The Bangladesh–China–India–Myanmar (BCIM) Economic Corridor will increase socioeconomic development and trade in South Asia. The initiative seeks to improve connectivity and infrastructure, energy resources, agriculture, and trade and investment. It will connect India’s Northeast, Bangladesh, Myanmar, and the Chinese province of Yunnan through a network of roads, railways, waterways, and airways under a proper regulatory framework. The current focus of BCIM talks is on an inter-regional road network. This makes sense, as roads are the cheapest route of trade.
The BCIM Economic Corridor is a modern version of the Silk Road, and a revision of the 1999 Track II Kunming initiative between BCIM countries. It is planned to run from China’s Kunming province to Kolkata in India, and link Mandalay in Myanmar and Dhaka and Chittagong in Bangladesh. BCIM initiatives have gained momentum since Chinese Premier Li Keqiang’s visit to India and the conclusion of the first official meeting of the joint study group of the BCIM Economic Corridor on 19 December 2013.
In 2005, trade between Bangladesh, China, India, and Myanmar was 7.99 per cent of world trade. Since then, trade has grown both within the region and with outside countries, driven by China (and to a lesser degree, India).
Together, the BCIM countries account for 9 per cent of the global landmass and 40 per cent of the global population. The combined population of India’s Northeast, China’s Yunnan province, Bangladesh, and Myanmar is 440 million. Intra-regional trade among BCIM member states amounted to 5 per cent of total BCIM trade in 2012, as opposed to ASEAN, where 35 per cent of total trade is intra-regional. The BCIM Corridor will allow all four countries to exploit existing complementarities in trade — in terms of both sectors and products. Myanmar is a primary goods exporter and has abundant cheap labour. India has positioned itself as a leading services exporter. China is the largest manufacturing exporter in the world; and Bangladesh, like many other South Asian countries, engages in both services export and low-end manufactured goods.
Given the immense conventional and renewable energy resources in the region, one aspiration of the Corridor is collaboration in the power sector. BCIM sub-regional cooperation can capitalise on hydrocarbons in Bangladesh, hydro-electric and mineral resources in Northeast India, natural gas reserves in Myanmar, and coal reserves in East Indian states like Odisha, Chhattisgarh and Jharkhand and China’s Yunnan province. The potential for Northeast India to export energy to power-starved Bangladesh under the auspices of BCIM’s institutional structure is particularly strong. Energy cooperation among BCIM countries will have implications for China, the largest consumer of energy. India’s engagement with Myanmar will contribute to India’s energy security as India is currently heavily dependent on Gulf oil imports. Myanmar will also be able to engage in export diversification, as it is currently over-reliant on China and Thailand for energy exports.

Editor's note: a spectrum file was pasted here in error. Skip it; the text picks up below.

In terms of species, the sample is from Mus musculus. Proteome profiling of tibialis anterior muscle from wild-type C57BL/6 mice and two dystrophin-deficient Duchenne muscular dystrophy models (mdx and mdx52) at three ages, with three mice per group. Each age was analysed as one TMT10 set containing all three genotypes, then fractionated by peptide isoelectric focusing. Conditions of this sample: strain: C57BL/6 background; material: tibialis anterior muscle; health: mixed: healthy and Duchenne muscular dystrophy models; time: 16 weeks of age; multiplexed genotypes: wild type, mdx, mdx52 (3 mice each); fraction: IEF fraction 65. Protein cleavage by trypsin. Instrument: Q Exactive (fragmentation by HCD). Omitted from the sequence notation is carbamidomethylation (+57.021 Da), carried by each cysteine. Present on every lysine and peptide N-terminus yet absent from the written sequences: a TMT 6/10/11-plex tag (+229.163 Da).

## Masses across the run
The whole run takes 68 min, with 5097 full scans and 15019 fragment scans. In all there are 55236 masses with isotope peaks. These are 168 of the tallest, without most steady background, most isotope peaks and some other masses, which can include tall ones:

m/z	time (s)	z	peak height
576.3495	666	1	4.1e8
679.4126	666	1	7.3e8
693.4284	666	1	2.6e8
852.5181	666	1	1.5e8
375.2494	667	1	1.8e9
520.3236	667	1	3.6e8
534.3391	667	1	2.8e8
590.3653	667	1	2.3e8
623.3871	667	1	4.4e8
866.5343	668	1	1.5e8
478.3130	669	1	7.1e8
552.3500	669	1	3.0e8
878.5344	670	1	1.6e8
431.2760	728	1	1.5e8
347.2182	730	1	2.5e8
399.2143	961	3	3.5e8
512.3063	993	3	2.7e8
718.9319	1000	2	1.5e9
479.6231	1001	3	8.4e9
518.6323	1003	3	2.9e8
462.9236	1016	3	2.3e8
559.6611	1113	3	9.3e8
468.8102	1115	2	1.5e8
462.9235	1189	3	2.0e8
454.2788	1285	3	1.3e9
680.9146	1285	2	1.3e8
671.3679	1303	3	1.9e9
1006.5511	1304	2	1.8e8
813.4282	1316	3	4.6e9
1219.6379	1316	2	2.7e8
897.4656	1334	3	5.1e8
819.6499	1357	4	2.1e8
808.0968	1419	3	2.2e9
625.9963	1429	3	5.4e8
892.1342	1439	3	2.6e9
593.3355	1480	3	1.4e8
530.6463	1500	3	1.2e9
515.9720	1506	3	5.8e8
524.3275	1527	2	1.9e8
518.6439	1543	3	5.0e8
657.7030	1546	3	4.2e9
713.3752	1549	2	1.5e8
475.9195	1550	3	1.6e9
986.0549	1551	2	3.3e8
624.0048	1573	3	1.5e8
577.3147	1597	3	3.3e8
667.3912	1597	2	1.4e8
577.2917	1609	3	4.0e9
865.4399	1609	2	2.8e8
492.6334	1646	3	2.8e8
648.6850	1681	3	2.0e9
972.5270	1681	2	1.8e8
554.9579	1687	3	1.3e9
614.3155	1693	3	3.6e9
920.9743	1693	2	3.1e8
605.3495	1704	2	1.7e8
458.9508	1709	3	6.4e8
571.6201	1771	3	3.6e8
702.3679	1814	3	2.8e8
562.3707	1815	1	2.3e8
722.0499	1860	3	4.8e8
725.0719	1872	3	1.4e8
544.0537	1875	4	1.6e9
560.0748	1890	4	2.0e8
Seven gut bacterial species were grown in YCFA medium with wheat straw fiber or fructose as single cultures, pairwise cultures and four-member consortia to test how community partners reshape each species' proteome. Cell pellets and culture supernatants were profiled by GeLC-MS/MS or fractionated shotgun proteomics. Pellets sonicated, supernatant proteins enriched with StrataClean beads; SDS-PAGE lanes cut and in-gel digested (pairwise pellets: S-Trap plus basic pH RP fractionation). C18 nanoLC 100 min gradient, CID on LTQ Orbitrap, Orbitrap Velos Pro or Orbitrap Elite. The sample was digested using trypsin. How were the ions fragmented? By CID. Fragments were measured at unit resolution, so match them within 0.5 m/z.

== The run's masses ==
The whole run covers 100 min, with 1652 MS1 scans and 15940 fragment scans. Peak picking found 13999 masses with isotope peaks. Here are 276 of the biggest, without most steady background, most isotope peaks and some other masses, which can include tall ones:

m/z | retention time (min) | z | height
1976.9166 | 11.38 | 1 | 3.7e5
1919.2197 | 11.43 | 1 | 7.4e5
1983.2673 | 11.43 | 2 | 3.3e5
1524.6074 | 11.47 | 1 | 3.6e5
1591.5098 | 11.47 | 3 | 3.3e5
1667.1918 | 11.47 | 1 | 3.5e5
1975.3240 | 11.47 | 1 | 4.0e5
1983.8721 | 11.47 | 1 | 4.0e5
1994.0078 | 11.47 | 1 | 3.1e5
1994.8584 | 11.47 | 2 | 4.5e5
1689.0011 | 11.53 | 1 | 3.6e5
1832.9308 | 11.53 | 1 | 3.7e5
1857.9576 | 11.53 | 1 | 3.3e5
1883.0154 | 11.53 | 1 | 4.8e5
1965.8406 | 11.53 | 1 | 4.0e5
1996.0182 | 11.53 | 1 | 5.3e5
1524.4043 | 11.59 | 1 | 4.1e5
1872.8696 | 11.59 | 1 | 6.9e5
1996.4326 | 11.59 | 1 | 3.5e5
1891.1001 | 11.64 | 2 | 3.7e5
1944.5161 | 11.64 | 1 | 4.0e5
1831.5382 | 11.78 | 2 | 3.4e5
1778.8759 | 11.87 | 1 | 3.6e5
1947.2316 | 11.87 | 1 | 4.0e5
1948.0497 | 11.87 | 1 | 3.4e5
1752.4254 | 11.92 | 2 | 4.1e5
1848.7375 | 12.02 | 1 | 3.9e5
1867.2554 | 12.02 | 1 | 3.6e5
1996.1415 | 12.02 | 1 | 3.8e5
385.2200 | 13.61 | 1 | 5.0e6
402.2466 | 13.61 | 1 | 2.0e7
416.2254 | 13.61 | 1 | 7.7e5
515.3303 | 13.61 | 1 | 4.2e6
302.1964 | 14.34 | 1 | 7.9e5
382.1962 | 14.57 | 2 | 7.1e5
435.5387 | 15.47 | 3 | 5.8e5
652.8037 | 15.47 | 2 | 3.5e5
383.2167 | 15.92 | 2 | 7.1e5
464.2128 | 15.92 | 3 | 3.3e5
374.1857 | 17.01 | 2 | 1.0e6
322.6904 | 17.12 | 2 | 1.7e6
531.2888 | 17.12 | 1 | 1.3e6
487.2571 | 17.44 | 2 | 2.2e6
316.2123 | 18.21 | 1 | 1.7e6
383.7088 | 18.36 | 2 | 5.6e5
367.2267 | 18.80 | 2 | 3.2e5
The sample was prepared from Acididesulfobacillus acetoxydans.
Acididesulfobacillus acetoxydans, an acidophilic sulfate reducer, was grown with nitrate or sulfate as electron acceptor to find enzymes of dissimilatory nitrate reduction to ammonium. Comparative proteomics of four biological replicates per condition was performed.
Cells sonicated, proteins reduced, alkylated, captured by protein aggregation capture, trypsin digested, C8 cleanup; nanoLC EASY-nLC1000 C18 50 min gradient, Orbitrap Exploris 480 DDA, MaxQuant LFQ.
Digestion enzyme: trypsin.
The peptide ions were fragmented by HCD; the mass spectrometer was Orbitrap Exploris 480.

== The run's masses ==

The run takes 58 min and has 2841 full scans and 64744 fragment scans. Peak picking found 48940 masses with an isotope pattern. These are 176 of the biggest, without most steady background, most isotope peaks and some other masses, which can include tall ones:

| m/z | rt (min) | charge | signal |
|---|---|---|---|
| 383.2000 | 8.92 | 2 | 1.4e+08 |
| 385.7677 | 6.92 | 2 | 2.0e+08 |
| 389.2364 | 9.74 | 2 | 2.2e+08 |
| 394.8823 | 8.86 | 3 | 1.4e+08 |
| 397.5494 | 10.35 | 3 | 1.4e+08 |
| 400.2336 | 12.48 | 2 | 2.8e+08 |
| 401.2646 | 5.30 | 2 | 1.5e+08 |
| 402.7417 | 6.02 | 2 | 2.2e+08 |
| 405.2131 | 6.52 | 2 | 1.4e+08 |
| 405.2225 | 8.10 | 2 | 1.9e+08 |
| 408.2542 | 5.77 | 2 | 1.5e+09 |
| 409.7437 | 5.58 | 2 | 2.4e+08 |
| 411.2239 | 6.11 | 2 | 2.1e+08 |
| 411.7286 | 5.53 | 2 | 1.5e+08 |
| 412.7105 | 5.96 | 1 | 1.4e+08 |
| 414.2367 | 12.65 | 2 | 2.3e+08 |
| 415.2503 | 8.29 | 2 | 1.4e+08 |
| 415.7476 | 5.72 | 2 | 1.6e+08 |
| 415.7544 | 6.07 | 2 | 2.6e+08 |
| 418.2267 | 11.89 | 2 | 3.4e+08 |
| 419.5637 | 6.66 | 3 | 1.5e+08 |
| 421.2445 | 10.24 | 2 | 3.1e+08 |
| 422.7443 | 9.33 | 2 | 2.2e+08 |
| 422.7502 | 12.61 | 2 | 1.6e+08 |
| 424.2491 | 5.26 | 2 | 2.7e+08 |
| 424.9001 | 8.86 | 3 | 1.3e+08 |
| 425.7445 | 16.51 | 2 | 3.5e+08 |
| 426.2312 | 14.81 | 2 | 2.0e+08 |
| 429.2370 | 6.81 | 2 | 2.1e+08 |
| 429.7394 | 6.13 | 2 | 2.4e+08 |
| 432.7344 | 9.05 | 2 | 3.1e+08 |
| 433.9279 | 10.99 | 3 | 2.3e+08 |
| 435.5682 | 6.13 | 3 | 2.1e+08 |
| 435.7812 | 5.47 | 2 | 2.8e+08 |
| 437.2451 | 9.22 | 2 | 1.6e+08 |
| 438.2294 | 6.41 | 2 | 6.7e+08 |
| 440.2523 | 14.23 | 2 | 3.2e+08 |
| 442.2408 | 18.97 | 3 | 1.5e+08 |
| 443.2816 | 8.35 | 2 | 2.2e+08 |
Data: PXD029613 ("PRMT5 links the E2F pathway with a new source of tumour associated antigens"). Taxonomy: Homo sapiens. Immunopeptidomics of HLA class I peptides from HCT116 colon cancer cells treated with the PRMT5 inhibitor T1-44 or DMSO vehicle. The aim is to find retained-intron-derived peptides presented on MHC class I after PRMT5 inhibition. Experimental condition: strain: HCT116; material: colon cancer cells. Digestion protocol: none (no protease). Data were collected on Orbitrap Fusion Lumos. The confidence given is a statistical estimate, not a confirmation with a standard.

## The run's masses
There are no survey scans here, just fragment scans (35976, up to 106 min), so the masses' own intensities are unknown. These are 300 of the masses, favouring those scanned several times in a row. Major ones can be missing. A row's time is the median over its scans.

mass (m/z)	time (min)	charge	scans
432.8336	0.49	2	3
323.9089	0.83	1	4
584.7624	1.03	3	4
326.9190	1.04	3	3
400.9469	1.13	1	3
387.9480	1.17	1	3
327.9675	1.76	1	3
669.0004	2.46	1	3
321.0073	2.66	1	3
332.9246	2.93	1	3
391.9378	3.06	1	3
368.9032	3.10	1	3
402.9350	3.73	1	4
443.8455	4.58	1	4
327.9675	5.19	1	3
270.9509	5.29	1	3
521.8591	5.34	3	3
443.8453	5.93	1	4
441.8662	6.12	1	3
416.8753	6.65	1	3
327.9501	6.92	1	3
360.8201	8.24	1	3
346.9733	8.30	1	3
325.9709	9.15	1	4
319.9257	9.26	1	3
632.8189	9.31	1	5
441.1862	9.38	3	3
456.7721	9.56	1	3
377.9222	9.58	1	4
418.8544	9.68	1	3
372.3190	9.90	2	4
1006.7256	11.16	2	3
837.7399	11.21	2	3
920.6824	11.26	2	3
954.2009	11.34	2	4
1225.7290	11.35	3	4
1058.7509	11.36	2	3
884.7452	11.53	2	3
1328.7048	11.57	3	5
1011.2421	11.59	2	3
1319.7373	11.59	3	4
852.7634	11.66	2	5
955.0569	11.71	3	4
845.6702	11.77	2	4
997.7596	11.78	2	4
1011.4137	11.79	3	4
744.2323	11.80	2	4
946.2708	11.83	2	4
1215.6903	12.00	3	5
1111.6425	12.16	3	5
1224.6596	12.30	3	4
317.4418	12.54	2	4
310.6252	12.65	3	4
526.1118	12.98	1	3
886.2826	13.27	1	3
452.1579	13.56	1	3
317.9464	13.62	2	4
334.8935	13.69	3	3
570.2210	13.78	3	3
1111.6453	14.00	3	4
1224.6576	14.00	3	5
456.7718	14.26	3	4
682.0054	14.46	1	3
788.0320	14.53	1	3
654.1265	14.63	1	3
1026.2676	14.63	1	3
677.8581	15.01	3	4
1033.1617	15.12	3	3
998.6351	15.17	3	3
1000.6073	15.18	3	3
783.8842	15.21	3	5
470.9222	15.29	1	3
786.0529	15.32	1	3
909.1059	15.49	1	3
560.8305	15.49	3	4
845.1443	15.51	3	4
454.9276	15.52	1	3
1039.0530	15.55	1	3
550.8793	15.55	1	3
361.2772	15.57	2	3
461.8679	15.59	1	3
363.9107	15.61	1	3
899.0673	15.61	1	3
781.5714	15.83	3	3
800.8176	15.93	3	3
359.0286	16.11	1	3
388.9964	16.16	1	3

The BCIM Corridor aims to promote trade and investment in the region through trade facilitation measures and greater participation of the public and private sectors. It is likely to encourage further interest by Chinese and Indian firms in Myanmar. An upgrade of the 312 kilometre stretch of Stilwell Road, which connects Northeast India with Yunnan through northern Myanmar, could lower transportation costs between India and China by 30 per cent and escalate already growing Sino–Indian trade through the BCIM Corridor. Yunnan and West Bengal can cooperate in sectors like agro-processing. The fact that the capitals of the two provinces, Kunming and Kolkata, are the two ends of the BCIM Corridor only adds to prospects for greater exchange.
Bangladesh, with which India shares its longest border, could connect the Northeast to the rest of India. Access to the large Indian and Chinese markets will make Bangladesh an attractive destination for foreign direct investment. Bangladesh can also benefit from connecting to China through Myanmar and becoming a commercial hub for South and Southeast Asia. Indian goods will also benefit from access to large markets in East Asia through Myanmar. The BCIM corridor, by creating trading opportunities for Myanmar, will help the country integrate into regional supply chains. In fact, the Dawei port in Myanmar, thanks to its strategic geographical position, could be a means to increase the country’s international integration.
Empirical studies suggest that improving transport infrastructure could have a direct bearing on the social and economic development of other sub-regions in Asia — for example, the Greater Mekong sub-region. Given the historical and cultural commonalities, as well as institutional overlaps, between the BCIM and the GMS, the same result is expected in the former as well.
The BCIM Corridor is a win-win arrangement. The linkages of transport, energy, and telecommunications networks will enable the region to emerge as a thriving economic belt that will promote social development of communities along the Corridor. To date, South Asia has not come close to enjoying the same economic success that East Asia has reaped. BCIM might well be the game changer that South Asia needs.
Pravakar Sahoo is Associate Professor at the Institute of Economic Growth.
Abhirup Bhunia is a researcher at the Institute of Economic Growth.